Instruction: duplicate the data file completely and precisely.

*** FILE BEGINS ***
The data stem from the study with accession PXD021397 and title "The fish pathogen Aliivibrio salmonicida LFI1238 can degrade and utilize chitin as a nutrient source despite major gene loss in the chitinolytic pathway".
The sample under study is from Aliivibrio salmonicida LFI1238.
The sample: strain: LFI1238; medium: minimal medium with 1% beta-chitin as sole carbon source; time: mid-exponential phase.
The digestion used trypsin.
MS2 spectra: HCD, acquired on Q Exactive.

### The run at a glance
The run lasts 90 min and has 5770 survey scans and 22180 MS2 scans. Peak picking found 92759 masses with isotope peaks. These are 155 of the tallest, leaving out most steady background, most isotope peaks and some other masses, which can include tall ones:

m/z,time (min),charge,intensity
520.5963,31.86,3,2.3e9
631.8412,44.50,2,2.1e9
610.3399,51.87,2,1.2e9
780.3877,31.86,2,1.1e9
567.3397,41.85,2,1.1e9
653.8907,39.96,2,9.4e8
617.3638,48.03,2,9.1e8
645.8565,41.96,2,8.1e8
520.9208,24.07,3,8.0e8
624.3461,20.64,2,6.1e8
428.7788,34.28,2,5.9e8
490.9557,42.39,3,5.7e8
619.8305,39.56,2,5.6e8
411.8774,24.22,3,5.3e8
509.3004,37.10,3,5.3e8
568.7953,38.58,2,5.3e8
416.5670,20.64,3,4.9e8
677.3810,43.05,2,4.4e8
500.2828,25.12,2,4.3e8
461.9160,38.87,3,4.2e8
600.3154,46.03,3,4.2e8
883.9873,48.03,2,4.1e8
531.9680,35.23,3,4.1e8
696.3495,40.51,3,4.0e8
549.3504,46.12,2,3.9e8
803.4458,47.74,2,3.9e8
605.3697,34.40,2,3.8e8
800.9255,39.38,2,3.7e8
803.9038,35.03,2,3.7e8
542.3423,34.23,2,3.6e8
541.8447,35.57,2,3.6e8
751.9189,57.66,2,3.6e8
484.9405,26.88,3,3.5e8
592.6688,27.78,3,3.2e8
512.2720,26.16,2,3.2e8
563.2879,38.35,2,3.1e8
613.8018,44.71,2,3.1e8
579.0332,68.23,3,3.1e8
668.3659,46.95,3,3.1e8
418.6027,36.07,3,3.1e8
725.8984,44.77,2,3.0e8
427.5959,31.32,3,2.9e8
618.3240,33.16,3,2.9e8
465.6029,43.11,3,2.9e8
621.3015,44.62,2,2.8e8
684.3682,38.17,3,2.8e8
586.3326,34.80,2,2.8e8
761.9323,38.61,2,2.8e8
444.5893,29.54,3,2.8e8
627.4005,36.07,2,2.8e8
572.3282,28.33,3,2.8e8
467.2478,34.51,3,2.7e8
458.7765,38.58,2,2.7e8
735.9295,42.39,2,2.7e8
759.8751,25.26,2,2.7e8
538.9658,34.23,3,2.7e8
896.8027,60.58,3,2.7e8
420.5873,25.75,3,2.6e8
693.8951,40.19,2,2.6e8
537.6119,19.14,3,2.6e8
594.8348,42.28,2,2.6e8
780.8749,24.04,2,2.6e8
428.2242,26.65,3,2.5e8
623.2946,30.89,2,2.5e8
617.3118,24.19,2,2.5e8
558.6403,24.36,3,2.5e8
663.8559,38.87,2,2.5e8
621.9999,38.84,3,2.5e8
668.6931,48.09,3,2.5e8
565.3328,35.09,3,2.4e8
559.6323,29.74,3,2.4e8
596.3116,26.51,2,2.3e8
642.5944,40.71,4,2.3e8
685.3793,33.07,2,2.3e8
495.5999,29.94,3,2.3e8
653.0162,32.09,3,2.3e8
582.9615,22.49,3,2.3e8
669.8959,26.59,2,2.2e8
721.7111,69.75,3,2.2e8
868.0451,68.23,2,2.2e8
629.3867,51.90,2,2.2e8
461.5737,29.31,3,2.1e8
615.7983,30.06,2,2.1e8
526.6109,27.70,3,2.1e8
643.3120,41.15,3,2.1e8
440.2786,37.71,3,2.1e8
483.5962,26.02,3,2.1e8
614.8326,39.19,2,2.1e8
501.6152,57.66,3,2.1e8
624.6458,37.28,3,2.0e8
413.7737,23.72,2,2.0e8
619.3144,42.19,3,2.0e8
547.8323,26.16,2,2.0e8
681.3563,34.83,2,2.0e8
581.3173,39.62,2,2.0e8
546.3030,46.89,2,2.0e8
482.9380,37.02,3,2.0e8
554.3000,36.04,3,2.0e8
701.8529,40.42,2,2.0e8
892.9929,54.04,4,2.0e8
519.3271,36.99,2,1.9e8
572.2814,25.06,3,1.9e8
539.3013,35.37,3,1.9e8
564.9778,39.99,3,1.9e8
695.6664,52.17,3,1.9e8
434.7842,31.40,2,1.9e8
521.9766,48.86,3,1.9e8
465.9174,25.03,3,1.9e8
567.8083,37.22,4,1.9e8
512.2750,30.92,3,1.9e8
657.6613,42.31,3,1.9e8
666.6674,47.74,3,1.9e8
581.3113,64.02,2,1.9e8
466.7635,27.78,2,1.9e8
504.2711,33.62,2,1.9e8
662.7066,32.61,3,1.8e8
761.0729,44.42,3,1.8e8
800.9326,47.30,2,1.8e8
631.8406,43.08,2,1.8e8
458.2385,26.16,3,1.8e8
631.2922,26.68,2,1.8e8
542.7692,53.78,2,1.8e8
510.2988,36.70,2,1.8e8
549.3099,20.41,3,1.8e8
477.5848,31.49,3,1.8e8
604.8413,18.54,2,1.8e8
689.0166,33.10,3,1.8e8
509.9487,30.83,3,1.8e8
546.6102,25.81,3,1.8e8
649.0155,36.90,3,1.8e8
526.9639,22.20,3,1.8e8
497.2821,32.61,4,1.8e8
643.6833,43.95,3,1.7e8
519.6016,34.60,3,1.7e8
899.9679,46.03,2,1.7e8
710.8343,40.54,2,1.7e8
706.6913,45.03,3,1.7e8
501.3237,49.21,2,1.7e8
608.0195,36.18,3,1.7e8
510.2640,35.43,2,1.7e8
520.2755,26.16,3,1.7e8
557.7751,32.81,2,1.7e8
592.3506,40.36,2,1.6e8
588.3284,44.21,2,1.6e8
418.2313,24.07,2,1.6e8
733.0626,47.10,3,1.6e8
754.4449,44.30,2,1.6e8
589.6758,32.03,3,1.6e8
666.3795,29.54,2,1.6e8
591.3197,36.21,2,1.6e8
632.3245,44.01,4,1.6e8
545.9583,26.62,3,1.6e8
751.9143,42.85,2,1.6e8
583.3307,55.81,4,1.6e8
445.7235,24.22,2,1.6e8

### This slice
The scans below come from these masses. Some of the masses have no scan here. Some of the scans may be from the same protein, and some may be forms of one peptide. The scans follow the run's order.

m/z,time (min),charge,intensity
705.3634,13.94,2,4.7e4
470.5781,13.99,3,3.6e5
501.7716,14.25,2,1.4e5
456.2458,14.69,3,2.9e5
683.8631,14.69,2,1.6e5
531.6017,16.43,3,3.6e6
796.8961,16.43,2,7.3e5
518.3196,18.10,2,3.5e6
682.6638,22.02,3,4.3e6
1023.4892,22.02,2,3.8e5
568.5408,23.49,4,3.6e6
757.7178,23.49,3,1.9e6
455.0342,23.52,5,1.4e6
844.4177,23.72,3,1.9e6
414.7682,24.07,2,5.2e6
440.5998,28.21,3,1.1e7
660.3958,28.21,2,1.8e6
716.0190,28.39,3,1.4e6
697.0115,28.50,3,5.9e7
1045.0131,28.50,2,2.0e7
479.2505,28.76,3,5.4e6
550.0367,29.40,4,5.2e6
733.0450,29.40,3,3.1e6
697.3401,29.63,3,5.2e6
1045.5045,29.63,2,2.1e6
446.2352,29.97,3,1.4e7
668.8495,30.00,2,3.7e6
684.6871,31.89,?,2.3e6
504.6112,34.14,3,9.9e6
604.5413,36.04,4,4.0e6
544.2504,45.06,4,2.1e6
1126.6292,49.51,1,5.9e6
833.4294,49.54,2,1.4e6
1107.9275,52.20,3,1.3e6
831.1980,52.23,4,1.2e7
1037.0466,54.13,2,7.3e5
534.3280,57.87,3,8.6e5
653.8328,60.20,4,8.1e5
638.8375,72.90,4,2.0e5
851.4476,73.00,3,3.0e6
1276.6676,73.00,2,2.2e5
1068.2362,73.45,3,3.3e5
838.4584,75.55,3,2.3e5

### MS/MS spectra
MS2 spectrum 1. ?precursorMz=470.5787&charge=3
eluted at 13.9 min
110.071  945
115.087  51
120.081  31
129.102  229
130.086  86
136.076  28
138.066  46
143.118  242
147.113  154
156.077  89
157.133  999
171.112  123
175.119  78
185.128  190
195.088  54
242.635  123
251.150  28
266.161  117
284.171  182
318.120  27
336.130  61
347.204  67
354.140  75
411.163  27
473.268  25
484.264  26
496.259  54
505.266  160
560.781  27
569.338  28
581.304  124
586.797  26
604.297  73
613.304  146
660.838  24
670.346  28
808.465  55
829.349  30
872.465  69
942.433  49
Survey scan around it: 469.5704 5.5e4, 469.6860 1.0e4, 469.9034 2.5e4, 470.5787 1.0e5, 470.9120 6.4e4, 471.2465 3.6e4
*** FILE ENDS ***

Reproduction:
The data stem from the study with accession PXD021397 and title "The fish pathogen Aliivibrio salmonicida LFI1238 can degrade and utilize chitin as a nutrient source despite major gene loss in the chitinolytic pathway".
The sample under study is from Aliivibrio salmonicida LFI1238.
The sample: strain: LFI1238; medium: minimal medium with 1% beta-chitin as sole carbon source; time: mid-exponential phase.
The digestion used trypsin.
MS2 spectra: HCD, acquired on Q Exactive.

### The run at a glance
The run lasts 90 min and has 5770 survey scans and 22180 MS2 scans. Peak picking found 92759 masses with isotope peaks. These are 155 of the tallest, leaving out most steady background, most isotope peaks and some other masses, which can include tall ones:

m/z,time (min),charge,intensity
520.5963,31.86,3,2.3e9
631.8412,44.50,2,2.1e9
610.3399,51.87,2,1.2e9
780.3877,31.86,2,1.1e9
567.3397,41.85,2,1.1e9
653.8907,39.96,2,9.4e8
617.3638,48.03,2,9.1e8
645.8565,41.96,2,8.1e8
520.9208,24.07,3,8.0e8
624.3461,20.64,2,6.1e8
428.7788,34.28,2,5.9e8
490.9557,42.39,3,5.7e8
619.8305,39.56,2,5.6e8
411.8774,24.22,3,5.3e8
509.3004,37.10,3,5.3e8
568.7953,38.58,2,5.3e8
416.5670,20.64,3,4.9e8
677.3810,43.05,2,4.4e8
500.2828,25.12,2,4.3e8
461.9160,38.87,3,4.2e8
600.3154,46.03,3,4.2e8
883.9873,48.03,2,4.1e8
531.9680,35.23,3,4.1e8
696.3495,40.51,3,4.0e8
549.3504,46.12,2,3.9e8
803.4458,47.74,2,3.9e8
605.3697,34.40,2,3.8e8
800.9255,39.38,2,3.7e8
803.9038,35.03,2,3.7e8
542.3423,34.23,2,3.6e8
541.8447,35.57,2,3.6e8
751.9189,57.66,2,3.6e8
484.9405,26.88,3,3.5e8
592.6688,27.78,3,3.2e8
512.2720,26.16,2,3.2e8
563.2879,38.35,2,3.1e8
613.8018,44.71,2,3.1e8
579.0332,68.23,3,3.1e8
668.3659,46.95,3,3.1e8
418.6027,36.07,3,3.1e8
725.8984,44.77,2,3.0e8
427.5959,31.32,3,2.9e8
618.3240,33.16,3,2.9e8
465.6029,43.11,3,2.9e8
621.3015,44.62,2,2.8e8
684.3682,38.17,3,2.8e8
586.3326,34.80,2,2.8e8
761.9323,38.61,2,2.8e8
444.5893,29.54,3,2.8e8
627.4005,36.07,2,2.8e8
572.3282,28.33,3,2.8e8
467.2478,34.51,3,2.7e8
458.7765,38.58,2,2.7e8
735.9295,42.39,2,2.7e8
759.8751,25.26,2,2.7e8
538.9658,34.23,3,2.7e8
896.8027,60.58,3,2.7e8
420.5873,25.75,3,2.6e8
693.8951,40.19,2,2.6e8
537.6119,19.14,3,2.6e8
594.8348,42.28,2,2.6e8
780.8749,24.04,2,2.6e8
428.2242,26.65,3,2.5e8
623.2946,30.89,2,2.5e8
617.3118,24.19,2,2.5e8
558.6403,24.36,3,2.5e8
663.8559,38.87,2,2.5e8
621.9999,38.84,3,2.5e8
668.6931,48.09,3,2.5e8
565.3328,35.09,3,2.4e8
559.6323,29.74,3,2.4e8
596.3116,26.51,2,2.3e8
642.5944,40.71,4,2.3e8
685.3793,33.07,2,2.3e8
495.5999,29.94,3,2.3e8
653.0162,32.09,3,2.3e8
582.9615,22.49,3,2.3e8
669.8959,26.59,2,2.2e8
721.7111,69.75,3,2.2e8
868.0451,68.23,2,2.2e8
629.3867,51.90,2,2.2e8
461.5737,29.31,3,2.1e8
615.7983,30.06,2,2.1e8
526.6109,27.70,3,2.1e8
643.3120,41.15,3,2.1e8
440.2786,37.71,3,2.1e8
483.5962,26.02,3,2.1e8
614.8326,39.19,2,2.1e8
501.6152,57.66,3,2.1e8
624.6458,37.28,3,2.0e8
413.7737,23.72,2,2.0e8
619.3144,42.19,3,2.0e8
547.8323,26.16,2,2.0e8
681.3563,34.83,2,2.0e8
581.3173,39.62,2,2.0e8
546.3030,46.89,2,2.0e8
482.9380,37.02,3,2.0e8
554.3000,36.04,3,2.0e8
701.8529,40.42,2,2.0e8
892.9929,54.04,4,2.0e8
519.3271,36.99,2,1.9e8
572.2814,25.06,3,1.9e8
539.3013,35.37,3,1.9e8
564.9778,39.99,3,1.9e8
695.6664,52.17,3,1.9e8
434.7842,31.40,2,1.9e8
521.9766,48.86,3,1.9e8
465.9174,25.03,3,1.9e8
567.8083,37.22,4,1.9e8
512.2750,30.92,3,1.9e8
657.6613,42.31,3,1.9e8
666.6674,47.74,3,1.9e8
581.3113,64.02,2,1.9e8
466.7635,27.78,2,1.9e8
504.2711,33.62,2,1.9e8
662.7066,32.61,3,1.8e8
761.0729,44.42,3,1.8e8
800.9326,47.30,2,1.8e8
631.8406,43.08,2,1.8e8
458.2385,26.16,3,1.8e8
631.2922,26.68,2,1.8e8
542.7692,53.78,2,1.8e8
510.2988,36.70,2,1.8e8
549.3099,20.41,3,1.8e8
477.5848,31.49,3,1.8e8
604.8413,18.54,2,1.8e8
689.0166,33.10,3,1.8e8
509.9487,30.83,3,1.8e8
546.6102,25.81,3,1.8e8
649.0155,36.90,3,1.8e8
526.9639,22.20,3,1.8e8
497.2821,32.61,4,1.8e8
643.6833,43.95,3,1.7e8
519.6016,34.60,3,1.7e8
899.9679,46.03,2,1.7e8
710.8343,40.54,2,1.7e8
706.6913,45.03,3,1.7e8
501.3237,49.21,2,1.7e8
608.0195,36.18,3,1.7e8
510.2640,35.43,2,1.7e8
520.2755,26.16,3,1.7e8
557.7751,32.81,2,1.7e8
592.3506,40.36,2,1.6e8
588.3284,44.21,2,1.6e8
418.2313,24.07,2,1.6e8
733.0626,47.10,3,1.6e8
754.4449,44.30,2,1.6e8
589.6758,32.03,3,1.6e8
666.3795,29.54,2,1.6e8
591.3197,36.21,2,1.6e8
632.3245,44.01,4,1.6e8
545.9583,26.62,3,1.6e8
751.9143,42.85,2,1.6e8
583.3307,55.81,4,1.6e8
445.7235,24.22,2,1.6e8

### This slice
The scans below come from these masses. Some of the masses have no scan here. Some of the scans may be from the same protein, and some may be forms of one peptide. The scans follow the run's order.

m/z,time (min),charge,intensity
705.3634,13.94,2,4.7e4
470.5781,13.99,3,3.6e5
501.7716,14.25,2,1.4e5
456.2458,14.69,3,2.9e5
683.8631,14.69,2,1.6e5
531.6017,16.43,3,3.6e6
796.8961,16.43,2,7.3e5
518.3196,18.10,2,3.5e6
682.6638,22.02,3,4.3e6
1023.4892,22.02,2,3.8e5
568.5408,23.49,4,3.6e6
757.7178,23.49,3,1.9e6
455.0342,23.52,5,1.4e6
844.4177,23.72,3,1.9e6
414.7682,24.07,2,5.2e6
440.5998,28.21,3,1.1e7
660.3958,28.21,2,1.8e6
716.0190,28.39,3,1.4e6
697.0115,28.50,3,5.9e7
1045.0131,28.50,2,2.0e7
479.2505,28.76,3,5.4e6
550.0367,29.40,4,5.2e6
733.0450,29.40,3,3.1e6
697.3401,29.63,3,5.2e6
1045.5045,29.63,2,2.1e6
446.2352,29.97,3,1.4e7
668.8495,30.00,2,3.7e6
684.6871,31.89,?,2.3e6
504.6112,34.14,3,9.9e6
604.5413,36.04,4,4.0e6
544.2504,45.06,4,2.1e6
1126.6292,49.51,1,5.9e6
833.4294,49.54,2,1.4e6
1107.9275,52.20,3,1.3e6
831.1980,52.23,4,1.2e7
1037.0466,54.13,2,7.3e5
534.3280,57.87,3,8.6e5
653.8328,60.20,4,8.1e5
638.8375,72.90,4,2.0e5
851.4476,73.00,3,3.0e6
1276.6676,73.00,2,2.2e5
1068.2362,73.45,3,3.3e5
838.4584,75.55,3,2.3e5

### MS/MS spectra
MS2 spectrum 1. ?precursorMz=470.5787&charge=3
eluted at 13.9 min
110.071  945
115.087  51
120.081  31
129.102  229
130.086  86
136.076  28
138.066  46
143.118  242
147.113  154
156.077  89
157.133  999
171.112  123
175.119  78
185.128  190
195.088  54
242.635  123
251.150  28
266.161  117
284.171  182
318.120  27
336.130  61
347.204  67
354.140  75
411.163  27
473.268  25
484.264  26
496.259  54
505.266  160
560.781  27
569.338  28
581.304  124
586.797  26
604.297  73
613.304  146
660.838  24
670.346  28
808.465  55
829.349  30
872.465  69
942.433  49
Survey scan around it: 469.5704 5.5e4, 469.6860 1.0e4, 469.9034 2.5e4, 470.5787 1.0e5, 470.9120 6.4e4, 471.2465 3.6e4